Slip clutch to start, move forward in first gear, dis-engage clutch, change from first to second gear, engage clutch, proceed through second as speed increases, clutch in, change to third etc through to top gear and back down again
          Operating the clutch and synchronising it’s engagement and matching engine revs and throttle control are what the electronics do. Other semi automatics , like the ones fitted to NSU RO80s and Porsches still need the gearlever moved by the driver to change gear and use a torque converter to control the slippage required for starting from rest, or like a Honda Cub use a centrifugally operated clutch.
          Mechanically they are a manual gearbox with extra controls,sensors and actuators bolted on.

      3. Ahnuc Onun Avatar
        Ahnuc Onun

        I did NOT know that all estate/station wagon pressings for world-wide J-body pressings were made in Aus. Mind = blown. Thank you for that! This is the kind of crazy-obscure information I love. Just like seeing cars I’m familiar with badge engineered with the least likely of brands. (Looking at you Saaburu Impreza 9-3X)

        1. Rover 1 Avatar
          Rover 1

          You’re welcome. One of the benefits of reading (Australian) Wheels magazine every month for 48 years.
          If you like obscure rebadgings, what about this…

          or this, with a J-car connection…

          which gives us this GM part.

          1. Ahnuc Onun Avatar
            Ahnuc Onun

            Leave town immediately! A Land Rover Discovery re-badged as a Honda??? Admittedly, I knew about the Toyota Cavalier. I remember this in 1996 when there was a huge trade deficit between the US and Japan. This was one of the, rather silly, attempts to market US made cars in Japan. Apparently, they only sold something like 1300 in the two years they converted P.O.S. Cavaliers to right-hand drive. I can attest to the shittiness as my fiance at the time had a 1997 version of this turd. Could you picture this lump in a Toyota showroom beside a JDM Celica? Japanese pride aside, is it any wonder that the project failed miserably? The Americans never really understood why. LOL! Cheers!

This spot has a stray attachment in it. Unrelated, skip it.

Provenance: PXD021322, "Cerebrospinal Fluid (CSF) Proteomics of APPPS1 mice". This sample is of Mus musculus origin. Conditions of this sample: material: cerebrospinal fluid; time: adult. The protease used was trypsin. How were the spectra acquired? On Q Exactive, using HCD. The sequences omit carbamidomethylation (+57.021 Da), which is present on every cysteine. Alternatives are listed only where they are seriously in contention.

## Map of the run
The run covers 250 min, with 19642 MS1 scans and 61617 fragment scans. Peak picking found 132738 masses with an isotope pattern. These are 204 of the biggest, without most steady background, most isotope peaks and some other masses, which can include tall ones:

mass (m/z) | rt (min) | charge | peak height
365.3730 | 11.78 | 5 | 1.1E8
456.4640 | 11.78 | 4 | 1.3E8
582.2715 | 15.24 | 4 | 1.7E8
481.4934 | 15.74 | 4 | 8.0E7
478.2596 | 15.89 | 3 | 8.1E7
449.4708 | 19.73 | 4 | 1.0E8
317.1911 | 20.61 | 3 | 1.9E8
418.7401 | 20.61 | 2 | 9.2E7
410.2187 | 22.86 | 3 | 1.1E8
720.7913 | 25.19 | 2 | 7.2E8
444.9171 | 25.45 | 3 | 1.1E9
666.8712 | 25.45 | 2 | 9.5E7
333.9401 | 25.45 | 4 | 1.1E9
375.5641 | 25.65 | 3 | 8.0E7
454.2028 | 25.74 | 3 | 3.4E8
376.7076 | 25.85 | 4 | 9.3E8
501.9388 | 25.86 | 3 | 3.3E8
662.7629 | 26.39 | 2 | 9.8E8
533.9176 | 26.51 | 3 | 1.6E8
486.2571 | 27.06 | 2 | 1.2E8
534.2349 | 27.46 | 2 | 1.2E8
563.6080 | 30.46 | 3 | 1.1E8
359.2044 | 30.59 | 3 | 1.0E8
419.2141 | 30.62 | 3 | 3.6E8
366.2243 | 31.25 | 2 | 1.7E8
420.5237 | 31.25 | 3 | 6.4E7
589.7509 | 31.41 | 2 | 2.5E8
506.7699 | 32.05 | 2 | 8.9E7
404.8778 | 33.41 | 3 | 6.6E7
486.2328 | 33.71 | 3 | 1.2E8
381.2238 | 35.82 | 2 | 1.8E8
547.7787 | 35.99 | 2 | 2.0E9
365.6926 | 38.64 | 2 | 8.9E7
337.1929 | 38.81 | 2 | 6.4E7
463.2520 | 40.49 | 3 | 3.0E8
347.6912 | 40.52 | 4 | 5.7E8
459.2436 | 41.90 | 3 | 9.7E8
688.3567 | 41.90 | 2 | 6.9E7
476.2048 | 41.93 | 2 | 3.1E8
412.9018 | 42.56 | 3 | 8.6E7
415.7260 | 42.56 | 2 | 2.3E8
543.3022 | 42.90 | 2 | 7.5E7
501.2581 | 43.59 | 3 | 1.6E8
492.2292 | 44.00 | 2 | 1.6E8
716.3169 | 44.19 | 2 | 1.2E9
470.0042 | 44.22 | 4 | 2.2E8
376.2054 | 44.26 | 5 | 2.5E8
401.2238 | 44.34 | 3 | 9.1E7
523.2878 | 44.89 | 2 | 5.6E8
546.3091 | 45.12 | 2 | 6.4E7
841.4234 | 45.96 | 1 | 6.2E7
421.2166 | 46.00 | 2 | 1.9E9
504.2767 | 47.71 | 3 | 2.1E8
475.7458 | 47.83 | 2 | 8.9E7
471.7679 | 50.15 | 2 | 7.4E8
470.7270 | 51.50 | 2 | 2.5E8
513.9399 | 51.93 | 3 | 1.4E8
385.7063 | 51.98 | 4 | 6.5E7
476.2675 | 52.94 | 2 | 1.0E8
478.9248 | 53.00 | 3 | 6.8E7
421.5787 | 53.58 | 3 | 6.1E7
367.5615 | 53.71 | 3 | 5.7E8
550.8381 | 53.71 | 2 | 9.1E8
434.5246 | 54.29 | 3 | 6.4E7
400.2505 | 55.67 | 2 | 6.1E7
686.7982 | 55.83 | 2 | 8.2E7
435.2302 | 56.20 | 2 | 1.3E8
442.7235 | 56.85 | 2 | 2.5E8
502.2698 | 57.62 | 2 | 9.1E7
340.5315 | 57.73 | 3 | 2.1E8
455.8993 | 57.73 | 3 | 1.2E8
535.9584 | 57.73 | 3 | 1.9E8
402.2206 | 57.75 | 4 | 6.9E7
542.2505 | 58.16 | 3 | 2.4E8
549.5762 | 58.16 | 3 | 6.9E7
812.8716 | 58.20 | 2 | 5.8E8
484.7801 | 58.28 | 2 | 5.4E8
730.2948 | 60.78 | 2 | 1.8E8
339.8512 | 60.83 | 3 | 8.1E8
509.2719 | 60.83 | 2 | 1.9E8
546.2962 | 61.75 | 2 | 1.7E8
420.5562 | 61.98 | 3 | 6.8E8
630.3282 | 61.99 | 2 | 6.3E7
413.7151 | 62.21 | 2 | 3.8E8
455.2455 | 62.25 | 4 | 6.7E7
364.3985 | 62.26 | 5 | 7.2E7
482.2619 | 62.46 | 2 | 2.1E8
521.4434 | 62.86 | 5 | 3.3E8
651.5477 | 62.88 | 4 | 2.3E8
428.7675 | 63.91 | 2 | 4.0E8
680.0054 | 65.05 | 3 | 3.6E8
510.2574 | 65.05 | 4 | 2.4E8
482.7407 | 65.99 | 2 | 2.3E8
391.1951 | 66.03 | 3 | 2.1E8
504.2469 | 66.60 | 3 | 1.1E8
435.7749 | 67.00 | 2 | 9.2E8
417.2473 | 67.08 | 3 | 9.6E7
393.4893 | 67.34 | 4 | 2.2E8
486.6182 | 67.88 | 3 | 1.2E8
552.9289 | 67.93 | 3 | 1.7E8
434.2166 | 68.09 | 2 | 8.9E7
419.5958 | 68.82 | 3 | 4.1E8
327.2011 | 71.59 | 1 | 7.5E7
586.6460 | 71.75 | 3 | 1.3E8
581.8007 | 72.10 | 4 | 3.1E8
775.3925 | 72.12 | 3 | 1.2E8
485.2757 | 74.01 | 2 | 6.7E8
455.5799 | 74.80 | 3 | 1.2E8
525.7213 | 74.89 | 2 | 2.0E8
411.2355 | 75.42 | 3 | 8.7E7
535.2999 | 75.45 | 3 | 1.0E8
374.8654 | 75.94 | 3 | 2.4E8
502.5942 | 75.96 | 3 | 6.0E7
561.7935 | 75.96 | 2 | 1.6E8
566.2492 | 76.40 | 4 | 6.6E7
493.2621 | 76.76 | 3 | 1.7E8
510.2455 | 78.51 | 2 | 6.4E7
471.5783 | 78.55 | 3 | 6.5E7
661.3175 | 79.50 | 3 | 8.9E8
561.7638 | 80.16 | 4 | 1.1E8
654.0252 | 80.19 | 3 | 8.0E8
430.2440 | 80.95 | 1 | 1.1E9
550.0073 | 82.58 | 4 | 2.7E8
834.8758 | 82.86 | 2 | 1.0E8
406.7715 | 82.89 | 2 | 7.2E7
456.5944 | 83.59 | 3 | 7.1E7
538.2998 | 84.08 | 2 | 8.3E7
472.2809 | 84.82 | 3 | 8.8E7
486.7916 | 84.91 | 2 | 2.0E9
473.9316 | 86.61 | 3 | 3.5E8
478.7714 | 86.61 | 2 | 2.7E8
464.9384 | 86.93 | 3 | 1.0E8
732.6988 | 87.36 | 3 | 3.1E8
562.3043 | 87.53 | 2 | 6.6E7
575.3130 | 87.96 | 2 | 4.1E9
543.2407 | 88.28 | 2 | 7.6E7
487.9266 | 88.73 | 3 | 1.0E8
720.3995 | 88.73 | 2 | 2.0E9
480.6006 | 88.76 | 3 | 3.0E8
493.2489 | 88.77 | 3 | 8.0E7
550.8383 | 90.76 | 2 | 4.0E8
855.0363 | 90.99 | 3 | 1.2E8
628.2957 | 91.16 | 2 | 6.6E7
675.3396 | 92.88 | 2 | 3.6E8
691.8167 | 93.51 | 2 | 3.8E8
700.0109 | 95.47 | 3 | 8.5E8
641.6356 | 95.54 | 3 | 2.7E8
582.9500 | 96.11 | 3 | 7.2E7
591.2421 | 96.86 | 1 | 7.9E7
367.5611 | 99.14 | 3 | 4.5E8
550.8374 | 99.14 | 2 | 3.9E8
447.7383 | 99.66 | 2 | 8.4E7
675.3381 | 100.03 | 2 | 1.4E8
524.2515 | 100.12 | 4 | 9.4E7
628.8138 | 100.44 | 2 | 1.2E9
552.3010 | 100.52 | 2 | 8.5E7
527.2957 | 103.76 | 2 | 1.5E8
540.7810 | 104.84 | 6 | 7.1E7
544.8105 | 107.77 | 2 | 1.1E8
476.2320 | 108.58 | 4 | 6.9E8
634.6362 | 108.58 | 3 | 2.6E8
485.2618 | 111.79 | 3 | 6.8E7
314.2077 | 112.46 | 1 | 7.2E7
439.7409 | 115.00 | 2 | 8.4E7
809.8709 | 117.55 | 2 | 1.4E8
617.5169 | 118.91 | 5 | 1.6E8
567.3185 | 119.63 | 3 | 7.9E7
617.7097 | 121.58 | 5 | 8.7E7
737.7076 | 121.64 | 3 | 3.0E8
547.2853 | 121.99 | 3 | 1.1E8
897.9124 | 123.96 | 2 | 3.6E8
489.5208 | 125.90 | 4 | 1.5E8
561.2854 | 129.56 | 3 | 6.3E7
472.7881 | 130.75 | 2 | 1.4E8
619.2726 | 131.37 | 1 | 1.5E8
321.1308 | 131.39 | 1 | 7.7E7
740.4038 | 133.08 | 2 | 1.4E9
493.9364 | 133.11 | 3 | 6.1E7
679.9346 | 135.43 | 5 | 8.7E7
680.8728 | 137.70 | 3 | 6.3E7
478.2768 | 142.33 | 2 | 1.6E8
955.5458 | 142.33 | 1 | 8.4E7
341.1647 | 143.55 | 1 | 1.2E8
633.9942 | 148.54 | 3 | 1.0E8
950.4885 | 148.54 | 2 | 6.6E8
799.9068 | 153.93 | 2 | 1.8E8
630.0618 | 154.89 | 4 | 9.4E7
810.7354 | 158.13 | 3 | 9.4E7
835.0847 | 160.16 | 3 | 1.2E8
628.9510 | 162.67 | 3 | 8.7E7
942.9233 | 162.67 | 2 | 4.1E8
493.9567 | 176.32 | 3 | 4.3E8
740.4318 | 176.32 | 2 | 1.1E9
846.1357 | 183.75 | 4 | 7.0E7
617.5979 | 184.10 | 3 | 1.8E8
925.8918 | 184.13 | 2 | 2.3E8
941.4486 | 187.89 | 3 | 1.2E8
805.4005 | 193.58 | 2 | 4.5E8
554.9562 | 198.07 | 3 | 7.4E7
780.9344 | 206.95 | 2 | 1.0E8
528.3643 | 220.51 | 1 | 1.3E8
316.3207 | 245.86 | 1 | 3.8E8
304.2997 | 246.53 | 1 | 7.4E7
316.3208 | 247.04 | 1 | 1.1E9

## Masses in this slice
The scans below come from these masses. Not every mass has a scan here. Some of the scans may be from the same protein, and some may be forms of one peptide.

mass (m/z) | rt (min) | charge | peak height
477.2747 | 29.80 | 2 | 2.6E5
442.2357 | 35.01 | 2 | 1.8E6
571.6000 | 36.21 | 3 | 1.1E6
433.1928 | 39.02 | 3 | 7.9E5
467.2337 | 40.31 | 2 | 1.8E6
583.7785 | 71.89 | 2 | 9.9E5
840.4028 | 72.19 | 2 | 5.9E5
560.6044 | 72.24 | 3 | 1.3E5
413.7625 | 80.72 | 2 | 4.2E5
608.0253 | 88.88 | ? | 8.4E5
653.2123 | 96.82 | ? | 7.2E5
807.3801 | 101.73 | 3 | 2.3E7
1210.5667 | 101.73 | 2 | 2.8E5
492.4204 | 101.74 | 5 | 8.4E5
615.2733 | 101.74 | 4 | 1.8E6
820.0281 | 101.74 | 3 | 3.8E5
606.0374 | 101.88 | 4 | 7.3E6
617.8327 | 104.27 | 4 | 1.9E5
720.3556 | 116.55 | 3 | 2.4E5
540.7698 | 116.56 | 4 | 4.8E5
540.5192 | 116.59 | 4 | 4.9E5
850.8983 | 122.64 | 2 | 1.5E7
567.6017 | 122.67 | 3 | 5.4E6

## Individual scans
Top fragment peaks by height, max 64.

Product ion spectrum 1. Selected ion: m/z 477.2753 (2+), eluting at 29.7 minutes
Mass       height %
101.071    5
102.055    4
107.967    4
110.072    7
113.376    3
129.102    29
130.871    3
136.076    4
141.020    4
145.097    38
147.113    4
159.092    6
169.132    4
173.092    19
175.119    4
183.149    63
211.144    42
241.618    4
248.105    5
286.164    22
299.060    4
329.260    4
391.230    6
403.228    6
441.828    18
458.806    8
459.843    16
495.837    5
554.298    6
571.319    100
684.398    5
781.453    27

2. Rover 1 Avatar
            Rover 1

            Still the only Honda badged vehicle ever sold, powered by a V8.
            Each Cavalier that arrived in Japan, on average, took as many hours to rectify faults as the number of hours required to make a same size Toyota Corona from scratch in Japan.
            There are other obscurities like the Ford Husky, the South African rebadge of the first gen Mitsubishi L300 van, or the Ford Maverick rebadge of the Nissan Patrol for Australia, in both wheelbases and with Nissan straight six power.

          3. Ahnuc Onun Avatar